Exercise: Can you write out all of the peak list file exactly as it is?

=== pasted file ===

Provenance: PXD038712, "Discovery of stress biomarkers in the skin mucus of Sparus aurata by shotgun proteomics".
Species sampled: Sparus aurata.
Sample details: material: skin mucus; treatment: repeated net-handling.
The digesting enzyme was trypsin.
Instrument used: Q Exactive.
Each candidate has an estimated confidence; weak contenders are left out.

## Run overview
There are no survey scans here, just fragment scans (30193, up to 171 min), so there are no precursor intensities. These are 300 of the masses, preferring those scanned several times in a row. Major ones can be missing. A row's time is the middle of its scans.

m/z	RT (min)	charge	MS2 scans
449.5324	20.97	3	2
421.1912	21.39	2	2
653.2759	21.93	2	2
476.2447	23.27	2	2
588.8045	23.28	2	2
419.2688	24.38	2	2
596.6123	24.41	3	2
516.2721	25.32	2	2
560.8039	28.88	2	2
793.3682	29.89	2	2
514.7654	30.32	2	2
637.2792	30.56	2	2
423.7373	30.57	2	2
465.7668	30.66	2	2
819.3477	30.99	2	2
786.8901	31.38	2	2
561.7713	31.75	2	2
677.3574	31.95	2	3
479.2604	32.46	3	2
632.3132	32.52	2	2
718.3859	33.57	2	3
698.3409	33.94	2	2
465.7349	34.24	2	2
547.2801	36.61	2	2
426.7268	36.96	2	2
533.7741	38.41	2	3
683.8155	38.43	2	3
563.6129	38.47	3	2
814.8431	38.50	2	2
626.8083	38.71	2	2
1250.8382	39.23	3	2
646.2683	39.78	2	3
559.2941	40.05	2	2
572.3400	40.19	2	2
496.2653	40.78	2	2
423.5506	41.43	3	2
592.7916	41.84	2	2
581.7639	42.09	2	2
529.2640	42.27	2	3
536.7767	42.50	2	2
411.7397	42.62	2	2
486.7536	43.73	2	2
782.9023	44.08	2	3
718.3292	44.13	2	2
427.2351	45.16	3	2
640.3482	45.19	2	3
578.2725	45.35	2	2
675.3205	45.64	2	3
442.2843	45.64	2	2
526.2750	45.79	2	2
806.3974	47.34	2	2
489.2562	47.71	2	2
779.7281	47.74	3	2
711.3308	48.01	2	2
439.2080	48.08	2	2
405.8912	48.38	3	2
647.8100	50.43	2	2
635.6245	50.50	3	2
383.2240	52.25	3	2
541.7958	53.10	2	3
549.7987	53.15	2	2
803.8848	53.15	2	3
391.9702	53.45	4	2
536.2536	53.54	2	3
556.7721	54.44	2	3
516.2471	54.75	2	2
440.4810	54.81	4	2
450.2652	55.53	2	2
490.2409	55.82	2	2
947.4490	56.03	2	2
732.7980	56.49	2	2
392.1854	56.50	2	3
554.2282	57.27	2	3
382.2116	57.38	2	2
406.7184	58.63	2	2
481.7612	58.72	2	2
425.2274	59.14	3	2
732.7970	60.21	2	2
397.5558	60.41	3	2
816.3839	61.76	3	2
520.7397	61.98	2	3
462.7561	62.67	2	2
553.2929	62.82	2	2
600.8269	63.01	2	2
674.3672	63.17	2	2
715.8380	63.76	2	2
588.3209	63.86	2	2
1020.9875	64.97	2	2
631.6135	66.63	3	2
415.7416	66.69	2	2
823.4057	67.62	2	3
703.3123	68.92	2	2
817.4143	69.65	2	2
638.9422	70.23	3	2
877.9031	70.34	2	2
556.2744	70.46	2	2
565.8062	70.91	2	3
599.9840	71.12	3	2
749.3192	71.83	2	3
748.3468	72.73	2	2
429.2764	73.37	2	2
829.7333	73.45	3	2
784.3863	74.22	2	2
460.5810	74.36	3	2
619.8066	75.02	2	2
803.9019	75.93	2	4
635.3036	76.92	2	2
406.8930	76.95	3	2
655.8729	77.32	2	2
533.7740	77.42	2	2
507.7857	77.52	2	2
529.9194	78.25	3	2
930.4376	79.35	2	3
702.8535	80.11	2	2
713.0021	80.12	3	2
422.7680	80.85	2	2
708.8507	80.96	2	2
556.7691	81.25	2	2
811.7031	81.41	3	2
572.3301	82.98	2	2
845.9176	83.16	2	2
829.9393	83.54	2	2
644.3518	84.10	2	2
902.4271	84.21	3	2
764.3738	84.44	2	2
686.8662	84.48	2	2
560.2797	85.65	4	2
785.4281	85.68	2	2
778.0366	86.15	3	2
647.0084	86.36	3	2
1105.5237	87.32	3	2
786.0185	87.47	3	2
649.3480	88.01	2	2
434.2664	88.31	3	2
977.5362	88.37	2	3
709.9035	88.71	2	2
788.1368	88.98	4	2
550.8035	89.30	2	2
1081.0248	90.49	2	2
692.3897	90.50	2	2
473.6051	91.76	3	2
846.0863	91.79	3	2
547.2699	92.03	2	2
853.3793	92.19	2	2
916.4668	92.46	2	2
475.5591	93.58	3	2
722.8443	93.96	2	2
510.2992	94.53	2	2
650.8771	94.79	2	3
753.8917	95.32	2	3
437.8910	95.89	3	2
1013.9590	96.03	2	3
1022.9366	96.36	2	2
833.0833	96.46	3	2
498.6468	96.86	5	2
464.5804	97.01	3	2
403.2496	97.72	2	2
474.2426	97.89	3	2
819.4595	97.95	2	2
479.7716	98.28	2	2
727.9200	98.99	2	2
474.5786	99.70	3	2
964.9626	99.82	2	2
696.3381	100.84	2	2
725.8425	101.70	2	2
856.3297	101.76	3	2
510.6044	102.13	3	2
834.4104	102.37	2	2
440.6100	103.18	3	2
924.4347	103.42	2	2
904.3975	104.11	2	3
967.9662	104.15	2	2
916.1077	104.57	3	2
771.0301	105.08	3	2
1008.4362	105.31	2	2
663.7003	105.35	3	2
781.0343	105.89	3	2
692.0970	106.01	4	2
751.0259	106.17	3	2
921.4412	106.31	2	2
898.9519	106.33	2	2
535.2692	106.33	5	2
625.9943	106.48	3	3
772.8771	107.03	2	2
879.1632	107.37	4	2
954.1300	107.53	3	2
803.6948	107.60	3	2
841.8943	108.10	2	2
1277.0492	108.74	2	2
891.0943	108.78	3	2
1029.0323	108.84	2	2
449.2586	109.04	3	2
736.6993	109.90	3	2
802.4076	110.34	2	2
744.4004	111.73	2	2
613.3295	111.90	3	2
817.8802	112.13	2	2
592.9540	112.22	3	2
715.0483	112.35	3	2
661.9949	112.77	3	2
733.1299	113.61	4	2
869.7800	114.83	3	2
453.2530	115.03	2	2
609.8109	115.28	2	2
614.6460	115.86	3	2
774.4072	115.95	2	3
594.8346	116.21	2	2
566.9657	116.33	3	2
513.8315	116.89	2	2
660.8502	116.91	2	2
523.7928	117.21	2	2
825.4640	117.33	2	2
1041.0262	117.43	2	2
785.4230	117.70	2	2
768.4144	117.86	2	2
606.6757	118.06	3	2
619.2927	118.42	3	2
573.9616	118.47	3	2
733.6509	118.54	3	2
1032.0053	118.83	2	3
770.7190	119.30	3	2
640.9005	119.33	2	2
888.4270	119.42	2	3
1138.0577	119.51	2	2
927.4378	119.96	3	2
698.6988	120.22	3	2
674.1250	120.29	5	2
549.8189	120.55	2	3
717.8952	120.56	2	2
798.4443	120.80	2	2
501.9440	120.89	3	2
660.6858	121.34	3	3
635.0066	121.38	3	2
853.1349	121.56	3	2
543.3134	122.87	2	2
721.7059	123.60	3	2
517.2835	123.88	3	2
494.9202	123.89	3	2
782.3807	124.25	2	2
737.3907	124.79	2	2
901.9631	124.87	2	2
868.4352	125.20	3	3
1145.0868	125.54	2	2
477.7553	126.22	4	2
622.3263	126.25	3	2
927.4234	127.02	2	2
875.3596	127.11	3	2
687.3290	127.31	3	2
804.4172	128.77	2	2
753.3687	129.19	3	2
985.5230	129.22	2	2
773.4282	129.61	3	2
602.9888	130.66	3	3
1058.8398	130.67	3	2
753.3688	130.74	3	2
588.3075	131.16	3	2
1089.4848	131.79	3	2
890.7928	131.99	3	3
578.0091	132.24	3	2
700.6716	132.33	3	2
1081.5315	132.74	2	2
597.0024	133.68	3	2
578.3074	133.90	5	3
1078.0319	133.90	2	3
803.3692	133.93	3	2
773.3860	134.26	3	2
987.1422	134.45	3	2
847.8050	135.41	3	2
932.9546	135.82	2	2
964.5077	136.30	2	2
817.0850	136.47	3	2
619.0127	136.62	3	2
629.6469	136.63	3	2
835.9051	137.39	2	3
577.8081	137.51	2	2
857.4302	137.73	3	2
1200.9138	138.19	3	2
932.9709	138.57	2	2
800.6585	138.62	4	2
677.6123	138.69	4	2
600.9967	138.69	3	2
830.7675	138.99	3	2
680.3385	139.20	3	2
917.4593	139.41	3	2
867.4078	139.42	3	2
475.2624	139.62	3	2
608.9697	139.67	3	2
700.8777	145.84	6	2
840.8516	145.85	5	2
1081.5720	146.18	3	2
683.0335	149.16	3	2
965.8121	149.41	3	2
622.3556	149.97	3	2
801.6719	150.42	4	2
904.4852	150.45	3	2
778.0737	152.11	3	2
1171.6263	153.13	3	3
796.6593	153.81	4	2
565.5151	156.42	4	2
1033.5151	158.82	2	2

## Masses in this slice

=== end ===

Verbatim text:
Provenance: PXD038712, "Discovery of stress biomarkers in the skin mucus of Sparus aurata by shotgun proteomics".
Species sampled: Sparus aurata.
Sample details: material: skin mucus; treatment: repeated net-handling.
The digesting enzyme was trypsin.
Instrument used: Q Exactive.
Each candidate has an estimated confidence; weak contenders are left out.

## Run overview
There are no survey scans here, just fragment scans (30193, up to 171 min), so there are no precursor intensities. These are 300 of the masses, preferring those scanned several times in a row. Major ones can be missing. A row's time is the middle of its scans.

m/z	RT (min)	charge	MS2 scans
449.5324	20.97	3	2
421.1912	21.39	2	2
653.2759	21.93	2	2
476.2447	23.27	2	2
588.8045	23.28	2	2
419.2688	24.38	2	2
596.6123	24.41	3	2
516.2721	25.32	2	2
560.8039	28.88	2	2
793.3682	29.89	2	2
514.7654	30.32	2	2
637.2792	30.56	2	2
423.7373	30.57	2	2
465.7668	30.66	2	2
819.3477	30.99	2	2
786.8901	31.38	2	2
561.7713	31.75	2	2
677.3574	31.95	2	3
479.2604	32.46	3	2
632.3132	32.52	2	2
718.3859	33.57	2	3
698.3409	33.94	2	2
465.7349	34.24	2	2
547.2801	36.61	2	2
426.7268	36.96	2	2
533.7741	38.41	2	3
683.8155	38.43	2	3
563.6129	38.47	3	2
814.8431	38.50	2	2
626.8083	38.71	2	2
1250.8382	39.23	3	2
646.2683	39.78	2	3
559.2941	40.05	2	2
572.3400	40.19	2	2
496.2653	40.78	2	2
423.5506	41.43	3	2
592.7916	41.84	2	2
581.7639	42.09	2	2
529.2640	42.27	2	3
536.7767	42.50	2	2
411.7397	42.62	2	2
486.7536	43.73	2	2
782.9023	44.08	2	3
718.3292	44.13	2	2
427.2351	45.16	3	2
640.3482	45.19	2	3
578.2725	45.35	2	2
675.3205	45.64	2	3
442.2843	45.64	2	2
526.2750	45.79	2	2
806.3974	47.34	2	2
489.2562	47.71	2	2
779.7281	47.74	3	2
711.3308	48.01	2	2
439.2080	48.08	2	2
405.8912	48.38	3	2
647.8100	50.43	2	2
635.6245	50.50	3	2
383.2240	52.25	3	2
541.7958	53.10	2	3
549.7987	53.15	2	2
803.8848	53.15	2	3
391.9702	53.45	4	2
536.2536	53.54	2	3
556.7721	54.44	2	3
516.2471	54.75	2	2
440.4810	54.81	4	2
450.2652	55.53	2	2
490.2409	55.82	2	2
947.4490	56.03	2	2
732.7980	56.49	2	2
392.1854	56.50	2	3
554.2282	57.27	2	3
382.2116	57.38	2	2
406.7184	58.63	2	2
481.7612	58.72	2	2
425.2274	59.14	3	2
732.7970	60.21	2	2
397.5558	60.41	3	2
816.3839	61.76	3	2
520.7397	61.98	2	3
462.7561	62.67	2	2
553.2929	62.82	2	2
600.8269	63.01	2	2
674.3672	63.17	2	2
715.8380	63.76	2	2
588.3209	63.86	2	2
1020.9875	64.97	2	2
631.6135	66.63	3	2
415.7416	66.69	2	2
823.4057	67.62	2	3
703.3123	68.92	2	2
817.4143	69.65	2	2
638.9422	70.23	3	2
877.9031	70.34	2	2
556.2744	70.46	2	2
565.8062	70.91	2	3
599.9840	71.12	3	2
749.3192	71.83	2	3
748.3468	72.73	2	2
429.2764	73.37	2	2
829.7333	73.45	3	2
784.3863	74.22	2	2
460.5810	74.36	3	2
619.8066	75.02	2	2
803.9019	75.93	2	4
635.3036	76.92	2	2
406.8930	76.95	3	2
655.8729	77.32	2	2
533.7740	77.42	2	2
507.7857	77.52	2	2
529.9194	78.25	3	2
930.4376	79.35	2	3
702.8535	80.11	2	2
713.0021	80.12	3	2
422.7680	80.85	2	2
708.8507	80.96	2	2
556.7691	81.25	2	2
811.7031	81.41	3	2
572.3301	82.98	2	2
845.9176	83.16	2	2
829.9393	83.54	2	2
644.3518	84.10	2	2
902.4271	84.21	3	2
764.3738	84.44	2	2
686.8662	84.48	2	2
560.2797	85.65	4	2
785.4281	85.68	2	2
778.0366	86.15	3	2
647.0084	86.36	3	2
1105.5237	87.32	3	2
786.0185	87.47	3	2
649.3480	88.01	2	2
434.2664	88.31	3	2
977.5362	88.37	2	3
709.9035	88.71	2	2
788.1368	88.98	4	2
550.8035	89.30	2	2
1081.0248	90.49	2	2
692.3897	90.50	2	2
473.6051	91.76	3	2
846.0863	91.79	3	2
547.2699	92.03	2	2
853.3793	92.19	2	2
916.4668	92.46	2	2
475.5591	93.58	3	2
722.8443	93.96	2	2
510.2992	94.53	2	2
650.8771	94.79	2	3
753.8917	95.32	2	3
437.8910	95.89	3	2
1013.9590	96.03	2	3
1022.9366	96.36	2	2
833.0833	96.46	3	2
498.6468	96.86	5	2
464.5804	97.01	3	2
403.2496	97.72	2	2
474.2426	97.89	3	2
819.4595	97.95	2	2
479.7716	98.28	2	2
727.9200	98.99	2	2
474.5786	99.70	3	2
964.9626	99.82	2	2
696.3381	100.84	2	2
725.8425	101.70	2	2
856.3297	101.76	3	2
510.6044	102.13	3	2
834.4104	102.37	2	2
440.6100	103.18	3	2
924.4347	103.42	2	2
904.3975	104.11	2	3
967.9662	104.15	2	2
916.1077	104.57	3	2
771.0301	105.08	3	2
1008.4362	105.31	2	2
663.7003	105.35	3	2
781.0343	105.89	3	2
692.0970	106.01	4	2
751.0259	106.17	3	2
921.4412	106.31	2	2
898.9519	106.33	2	2
535.2692	106.33	5	2
625.9943	106.48	3	3
772.8771	107.03	2	2
879.1632	107.37	4	2
954.1300	107.53	3	2
803.6948	107.60	3	2
841.8943	108.10	2	2
1277.0492	108.74	2	2
891.0943	108.78	3	2
1029.0323	108.84	2	2
449.2586	109.04	3	2
736.6993	109.90	3	2
802.4076	110.34	2	2
744.4004	111.73	2	2
613.3295	111.90	3	2
817.8802	112.13	2	2
592.9540	112.22	3	2
715.0483	112.35	3	2
661.9949	112.77	3	2
733.1299	113.61	4	2
869.7800	114.83	3	2
453.2530	115.03	2	2
609.8109	115.28	2	2
614.6460	115.86	3	2
774.4072	115.95	2	3
594.8346	116.21	2	2
566.9657	116.33	3	2
513.8315	116.89	2	2
660.8502	116.91	2	2
523.7928	117.21	2	2
825.4640	117.33	2	2
1041.0262	117.43	2	2
785.4230	117.70	2	2
768.4144	117.86	2	2
606.6757	118.06	3	2
619.2927	118.42	3	2
573.9616	118.47	3	2
733.6509	118.54	3	2
1032.0053	118.83	2	3
770.7190	119.30	3	2
640.9005	119.33	2	2
888.4270	119.42	2	3
1138.0577	119.51	2	2
927.4378	119.96	3	2
698.6988	120.22	3	2
674.1250	120.29	5	2
549.8189	120.55	2	3
717.8952	120.56	2	2
798.4443	120.80	2	2
501.9440	120.89	3	2
660.6858	121.34	3	3
635.0066	121.38	3	2
853.1349	121.56	3	2
543.3134	122.87	2	2
721.7059	123.60	3	2
517.2835	123.88	3	2
494.9202	123.89	3	2
782.3807	124.25	2	2
737.3907	124.79	2	2
901.9631	124.87	2	2
868.4352	125.20	3	3
1145.0868	125.54	2	2
477.7553	126.22	4	2
622.3263	126.25	3	2
927.4234	127.02	2	2
875.3596	127.11	3	2
687.3290	127.31	3	2
804.4172	128.77	2	2
753.3687	129.19	3	2
985.5230	129.22	2	2
773.4282	129.61	3	2
602.9888	130.66	3	3
1058.8398	130.67	3	2
753.3688	130.74	3	2
588.3075	131.16	3	2
1089.4848	131.79	3	2
890.7928	131.99	3	3
578.0091	132.24	3	2
700.6716	132.33	3	2
1081.5315	132.74	2	2
597.0024	133.68	3	2
578.3074	133.90	5	3
1078.0319	133.90	2	3
803.3692	133.93	3	2
773.3860	134.26	3	2
987.1422	134.45	3	2
847.8050	135.41	3	2
932.9546	135.82	2	2
964.5077	136.30	2	2
817.0850	136.47	3	2
619.0127	136.62	3	2
629.6469	136.63	3	2
835.9051	137.39	2	3
577.8081	137.51	2	2
857.4302	137.73	3	2
1200.9138	138.19	3	2
932.9709	138.57	2	2
800.6585	138.62	4	2
677.6123	138.69	4	2
600.9967	138.69	3	2
830.7675	138.99	3	2
680.3385	139.20	3	2
917.4593	139.41	3	2
867.4078	139.42	3	2
475.2624	139.62	3	2
608.9697	139.67	3	2
700.8777	145.84	6	2
840.8516	145.85	5	2
1081.5720	146.18	3	2
683.0335	149.16	3	2
965.8121	149.41	3	2
622.3556	149.97	3	2
801.6719	150.42	4	2
904.4852	150.45	3	2
778.0737	152.11	3	2
1171.6263	153.13	3	3
796.6593	153.81	4	2
565.5151	156.42	4	2
1033.5151	158.82	2	2

## Masses in this slice